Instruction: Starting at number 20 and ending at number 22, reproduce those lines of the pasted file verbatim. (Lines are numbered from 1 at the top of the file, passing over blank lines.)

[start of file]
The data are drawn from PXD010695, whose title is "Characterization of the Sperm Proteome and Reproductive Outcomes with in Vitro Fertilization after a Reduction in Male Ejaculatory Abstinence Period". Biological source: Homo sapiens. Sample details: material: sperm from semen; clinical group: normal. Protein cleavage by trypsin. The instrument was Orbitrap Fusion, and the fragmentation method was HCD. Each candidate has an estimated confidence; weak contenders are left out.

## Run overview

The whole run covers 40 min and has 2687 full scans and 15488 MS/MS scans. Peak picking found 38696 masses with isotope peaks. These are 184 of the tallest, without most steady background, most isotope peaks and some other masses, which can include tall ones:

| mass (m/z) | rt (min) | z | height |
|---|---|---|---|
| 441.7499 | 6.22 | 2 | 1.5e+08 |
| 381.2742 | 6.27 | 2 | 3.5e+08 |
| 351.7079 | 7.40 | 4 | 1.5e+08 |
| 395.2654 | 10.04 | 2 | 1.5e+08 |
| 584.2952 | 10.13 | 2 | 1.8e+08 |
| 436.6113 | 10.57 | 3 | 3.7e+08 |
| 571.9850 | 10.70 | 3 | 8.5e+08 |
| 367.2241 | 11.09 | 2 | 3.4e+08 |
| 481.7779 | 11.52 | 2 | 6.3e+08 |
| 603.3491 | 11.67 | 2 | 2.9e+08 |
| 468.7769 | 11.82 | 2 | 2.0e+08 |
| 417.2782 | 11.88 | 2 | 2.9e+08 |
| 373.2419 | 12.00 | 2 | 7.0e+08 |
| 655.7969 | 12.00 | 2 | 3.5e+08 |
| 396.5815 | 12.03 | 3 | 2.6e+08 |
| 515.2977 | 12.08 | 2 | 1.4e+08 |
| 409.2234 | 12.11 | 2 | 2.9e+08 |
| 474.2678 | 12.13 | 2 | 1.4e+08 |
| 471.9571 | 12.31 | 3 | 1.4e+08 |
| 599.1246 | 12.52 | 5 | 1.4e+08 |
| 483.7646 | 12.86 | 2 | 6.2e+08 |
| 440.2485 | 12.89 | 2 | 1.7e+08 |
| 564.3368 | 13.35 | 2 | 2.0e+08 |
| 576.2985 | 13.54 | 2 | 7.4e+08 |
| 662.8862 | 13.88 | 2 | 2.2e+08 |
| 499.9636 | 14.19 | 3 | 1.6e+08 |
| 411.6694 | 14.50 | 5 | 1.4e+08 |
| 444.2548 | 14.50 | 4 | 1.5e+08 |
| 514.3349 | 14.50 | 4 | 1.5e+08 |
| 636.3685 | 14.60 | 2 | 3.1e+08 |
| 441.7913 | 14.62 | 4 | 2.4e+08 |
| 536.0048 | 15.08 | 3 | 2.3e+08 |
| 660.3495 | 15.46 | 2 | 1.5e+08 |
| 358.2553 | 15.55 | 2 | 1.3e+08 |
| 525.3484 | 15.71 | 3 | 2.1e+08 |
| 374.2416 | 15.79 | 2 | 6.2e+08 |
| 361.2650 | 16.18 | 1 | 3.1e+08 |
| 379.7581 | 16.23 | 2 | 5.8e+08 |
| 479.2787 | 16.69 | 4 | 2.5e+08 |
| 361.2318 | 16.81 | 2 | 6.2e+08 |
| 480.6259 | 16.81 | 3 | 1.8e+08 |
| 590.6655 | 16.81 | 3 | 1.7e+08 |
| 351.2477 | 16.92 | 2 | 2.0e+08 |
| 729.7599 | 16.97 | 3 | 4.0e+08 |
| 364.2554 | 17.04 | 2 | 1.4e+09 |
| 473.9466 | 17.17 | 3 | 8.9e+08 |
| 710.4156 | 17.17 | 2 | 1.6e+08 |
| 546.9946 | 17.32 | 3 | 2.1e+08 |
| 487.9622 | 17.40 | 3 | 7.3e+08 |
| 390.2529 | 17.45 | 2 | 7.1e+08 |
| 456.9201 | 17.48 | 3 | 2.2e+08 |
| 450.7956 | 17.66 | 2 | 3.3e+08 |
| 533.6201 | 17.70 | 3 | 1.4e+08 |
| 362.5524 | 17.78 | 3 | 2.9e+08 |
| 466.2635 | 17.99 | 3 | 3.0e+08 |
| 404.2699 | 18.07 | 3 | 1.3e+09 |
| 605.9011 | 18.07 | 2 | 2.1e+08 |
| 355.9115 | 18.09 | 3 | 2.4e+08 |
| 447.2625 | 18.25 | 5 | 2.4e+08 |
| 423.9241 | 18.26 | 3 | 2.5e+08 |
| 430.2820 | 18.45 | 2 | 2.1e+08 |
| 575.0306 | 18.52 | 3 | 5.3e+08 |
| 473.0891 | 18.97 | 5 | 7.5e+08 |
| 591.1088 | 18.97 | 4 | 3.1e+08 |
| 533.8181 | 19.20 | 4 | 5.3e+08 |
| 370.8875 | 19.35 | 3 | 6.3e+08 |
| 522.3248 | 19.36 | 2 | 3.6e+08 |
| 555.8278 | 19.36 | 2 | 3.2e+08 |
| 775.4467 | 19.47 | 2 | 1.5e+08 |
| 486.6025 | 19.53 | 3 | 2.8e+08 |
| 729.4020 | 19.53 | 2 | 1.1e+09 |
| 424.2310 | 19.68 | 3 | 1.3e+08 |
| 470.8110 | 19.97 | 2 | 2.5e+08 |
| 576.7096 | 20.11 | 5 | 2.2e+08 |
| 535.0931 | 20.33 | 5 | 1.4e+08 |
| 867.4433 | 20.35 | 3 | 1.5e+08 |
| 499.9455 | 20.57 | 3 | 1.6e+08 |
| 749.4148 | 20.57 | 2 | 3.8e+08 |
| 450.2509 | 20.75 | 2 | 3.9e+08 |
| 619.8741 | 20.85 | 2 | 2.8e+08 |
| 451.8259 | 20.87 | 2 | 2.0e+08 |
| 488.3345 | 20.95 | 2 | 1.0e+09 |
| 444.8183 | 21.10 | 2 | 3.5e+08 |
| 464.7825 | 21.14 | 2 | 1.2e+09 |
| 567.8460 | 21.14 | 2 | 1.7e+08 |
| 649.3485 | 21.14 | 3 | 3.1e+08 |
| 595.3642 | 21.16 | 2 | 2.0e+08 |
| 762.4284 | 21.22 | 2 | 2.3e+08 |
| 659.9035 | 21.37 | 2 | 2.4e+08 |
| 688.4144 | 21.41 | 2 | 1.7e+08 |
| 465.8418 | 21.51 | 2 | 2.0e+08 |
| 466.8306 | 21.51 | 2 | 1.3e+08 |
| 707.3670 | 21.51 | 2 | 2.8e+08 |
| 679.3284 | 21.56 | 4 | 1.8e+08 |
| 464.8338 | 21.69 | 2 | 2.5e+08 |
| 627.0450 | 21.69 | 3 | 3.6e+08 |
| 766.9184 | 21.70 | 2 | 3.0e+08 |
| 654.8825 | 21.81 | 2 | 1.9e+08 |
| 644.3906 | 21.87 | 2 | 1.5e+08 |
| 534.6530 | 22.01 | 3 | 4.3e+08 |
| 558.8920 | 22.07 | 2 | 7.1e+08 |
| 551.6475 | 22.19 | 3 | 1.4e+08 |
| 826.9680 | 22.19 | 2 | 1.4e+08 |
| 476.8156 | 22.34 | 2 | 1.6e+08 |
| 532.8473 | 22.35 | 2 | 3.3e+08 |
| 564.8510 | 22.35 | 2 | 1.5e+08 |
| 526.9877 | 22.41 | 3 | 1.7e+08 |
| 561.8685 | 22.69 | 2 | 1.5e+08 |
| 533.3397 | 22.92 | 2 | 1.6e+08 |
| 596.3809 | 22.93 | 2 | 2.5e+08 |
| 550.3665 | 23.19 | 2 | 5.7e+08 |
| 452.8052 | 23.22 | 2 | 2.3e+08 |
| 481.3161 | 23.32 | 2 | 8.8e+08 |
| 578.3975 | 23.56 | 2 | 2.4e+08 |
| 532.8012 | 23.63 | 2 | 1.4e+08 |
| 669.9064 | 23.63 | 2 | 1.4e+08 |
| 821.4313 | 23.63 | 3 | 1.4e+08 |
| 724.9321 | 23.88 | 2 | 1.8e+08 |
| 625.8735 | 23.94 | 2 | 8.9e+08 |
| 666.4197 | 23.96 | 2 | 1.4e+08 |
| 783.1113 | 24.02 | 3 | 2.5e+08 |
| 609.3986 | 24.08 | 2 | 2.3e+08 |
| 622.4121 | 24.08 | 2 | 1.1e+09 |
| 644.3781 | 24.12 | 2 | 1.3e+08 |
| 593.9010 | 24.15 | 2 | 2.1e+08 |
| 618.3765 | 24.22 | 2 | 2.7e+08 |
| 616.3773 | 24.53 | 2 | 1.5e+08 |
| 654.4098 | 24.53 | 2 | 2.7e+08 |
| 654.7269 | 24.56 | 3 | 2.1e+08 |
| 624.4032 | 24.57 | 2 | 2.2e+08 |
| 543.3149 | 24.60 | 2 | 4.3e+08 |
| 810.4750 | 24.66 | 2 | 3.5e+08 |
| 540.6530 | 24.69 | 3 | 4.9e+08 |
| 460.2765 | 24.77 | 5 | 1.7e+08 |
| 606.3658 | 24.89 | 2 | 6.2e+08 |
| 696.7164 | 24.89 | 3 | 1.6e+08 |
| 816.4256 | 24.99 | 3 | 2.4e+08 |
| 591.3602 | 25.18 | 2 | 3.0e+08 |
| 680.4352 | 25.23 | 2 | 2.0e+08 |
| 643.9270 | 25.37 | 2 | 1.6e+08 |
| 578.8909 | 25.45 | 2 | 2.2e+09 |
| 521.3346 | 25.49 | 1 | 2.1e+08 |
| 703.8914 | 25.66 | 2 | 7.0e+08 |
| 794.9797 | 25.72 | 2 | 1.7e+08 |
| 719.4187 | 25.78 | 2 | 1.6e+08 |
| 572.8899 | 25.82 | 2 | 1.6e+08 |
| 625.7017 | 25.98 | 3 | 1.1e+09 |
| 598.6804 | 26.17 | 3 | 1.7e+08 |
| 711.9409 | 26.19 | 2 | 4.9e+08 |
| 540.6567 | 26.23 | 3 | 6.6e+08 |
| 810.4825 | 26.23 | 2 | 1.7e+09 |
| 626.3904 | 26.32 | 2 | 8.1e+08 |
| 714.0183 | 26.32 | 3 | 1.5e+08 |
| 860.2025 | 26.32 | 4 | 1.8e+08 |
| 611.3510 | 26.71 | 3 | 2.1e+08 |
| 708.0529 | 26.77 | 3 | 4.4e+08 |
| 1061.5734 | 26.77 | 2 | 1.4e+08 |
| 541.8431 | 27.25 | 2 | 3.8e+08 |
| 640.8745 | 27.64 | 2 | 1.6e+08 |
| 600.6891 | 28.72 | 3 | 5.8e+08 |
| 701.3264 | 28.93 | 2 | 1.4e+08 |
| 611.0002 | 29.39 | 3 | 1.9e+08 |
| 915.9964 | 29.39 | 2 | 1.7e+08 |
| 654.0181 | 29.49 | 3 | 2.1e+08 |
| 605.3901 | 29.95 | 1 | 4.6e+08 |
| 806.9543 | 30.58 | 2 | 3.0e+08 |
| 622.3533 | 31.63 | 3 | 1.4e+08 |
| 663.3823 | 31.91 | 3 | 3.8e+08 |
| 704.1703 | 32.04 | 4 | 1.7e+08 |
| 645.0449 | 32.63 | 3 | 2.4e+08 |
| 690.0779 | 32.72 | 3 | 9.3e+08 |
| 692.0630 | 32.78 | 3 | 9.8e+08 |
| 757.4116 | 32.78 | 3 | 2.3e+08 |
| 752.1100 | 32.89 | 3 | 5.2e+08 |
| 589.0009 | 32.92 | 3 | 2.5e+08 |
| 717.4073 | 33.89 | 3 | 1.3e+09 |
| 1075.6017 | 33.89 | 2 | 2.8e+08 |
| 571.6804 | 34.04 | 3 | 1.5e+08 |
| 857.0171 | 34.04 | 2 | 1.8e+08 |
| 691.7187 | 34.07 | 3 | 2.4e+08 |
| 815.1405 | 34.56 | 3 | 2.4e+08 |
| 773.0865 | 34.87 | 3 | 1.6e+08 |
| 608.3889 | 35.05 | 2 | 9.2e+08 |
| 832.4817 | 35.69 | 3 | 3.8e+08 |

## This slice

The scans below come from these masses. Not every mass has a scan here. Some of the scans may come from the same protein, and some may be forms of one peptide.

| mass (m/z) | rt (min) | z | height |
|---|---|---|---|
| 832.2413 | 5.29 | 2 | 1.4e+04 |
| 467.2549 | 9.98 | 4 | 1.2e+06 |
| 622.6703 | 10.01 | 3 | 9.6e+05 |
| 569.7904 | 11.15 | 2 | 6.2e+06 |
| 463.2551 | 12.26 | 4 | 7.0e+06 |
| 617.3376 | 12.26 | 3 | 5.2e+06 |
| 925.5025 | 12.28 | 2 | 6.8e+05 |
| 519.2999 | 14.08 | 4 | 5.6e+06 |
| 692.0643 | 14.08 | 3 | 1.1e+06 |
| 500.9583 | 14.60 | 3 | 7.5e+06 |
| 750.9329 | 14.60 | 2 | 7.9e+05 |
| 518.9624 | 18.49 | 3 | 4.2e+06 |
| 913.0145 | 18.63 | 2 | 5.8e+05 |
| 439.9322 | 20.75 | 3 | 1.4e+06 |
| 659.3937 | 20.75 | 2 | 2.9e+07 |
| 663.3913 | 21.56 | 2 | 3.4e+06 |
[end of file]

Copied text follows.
| 396.5815 | 12.03 | 3 | 2.6e+08 |
| 515.2977 | 12.08 | 2 | 1.4e+08 |
| 409.2234 | 12.11 | 2 | 2.9e+08 |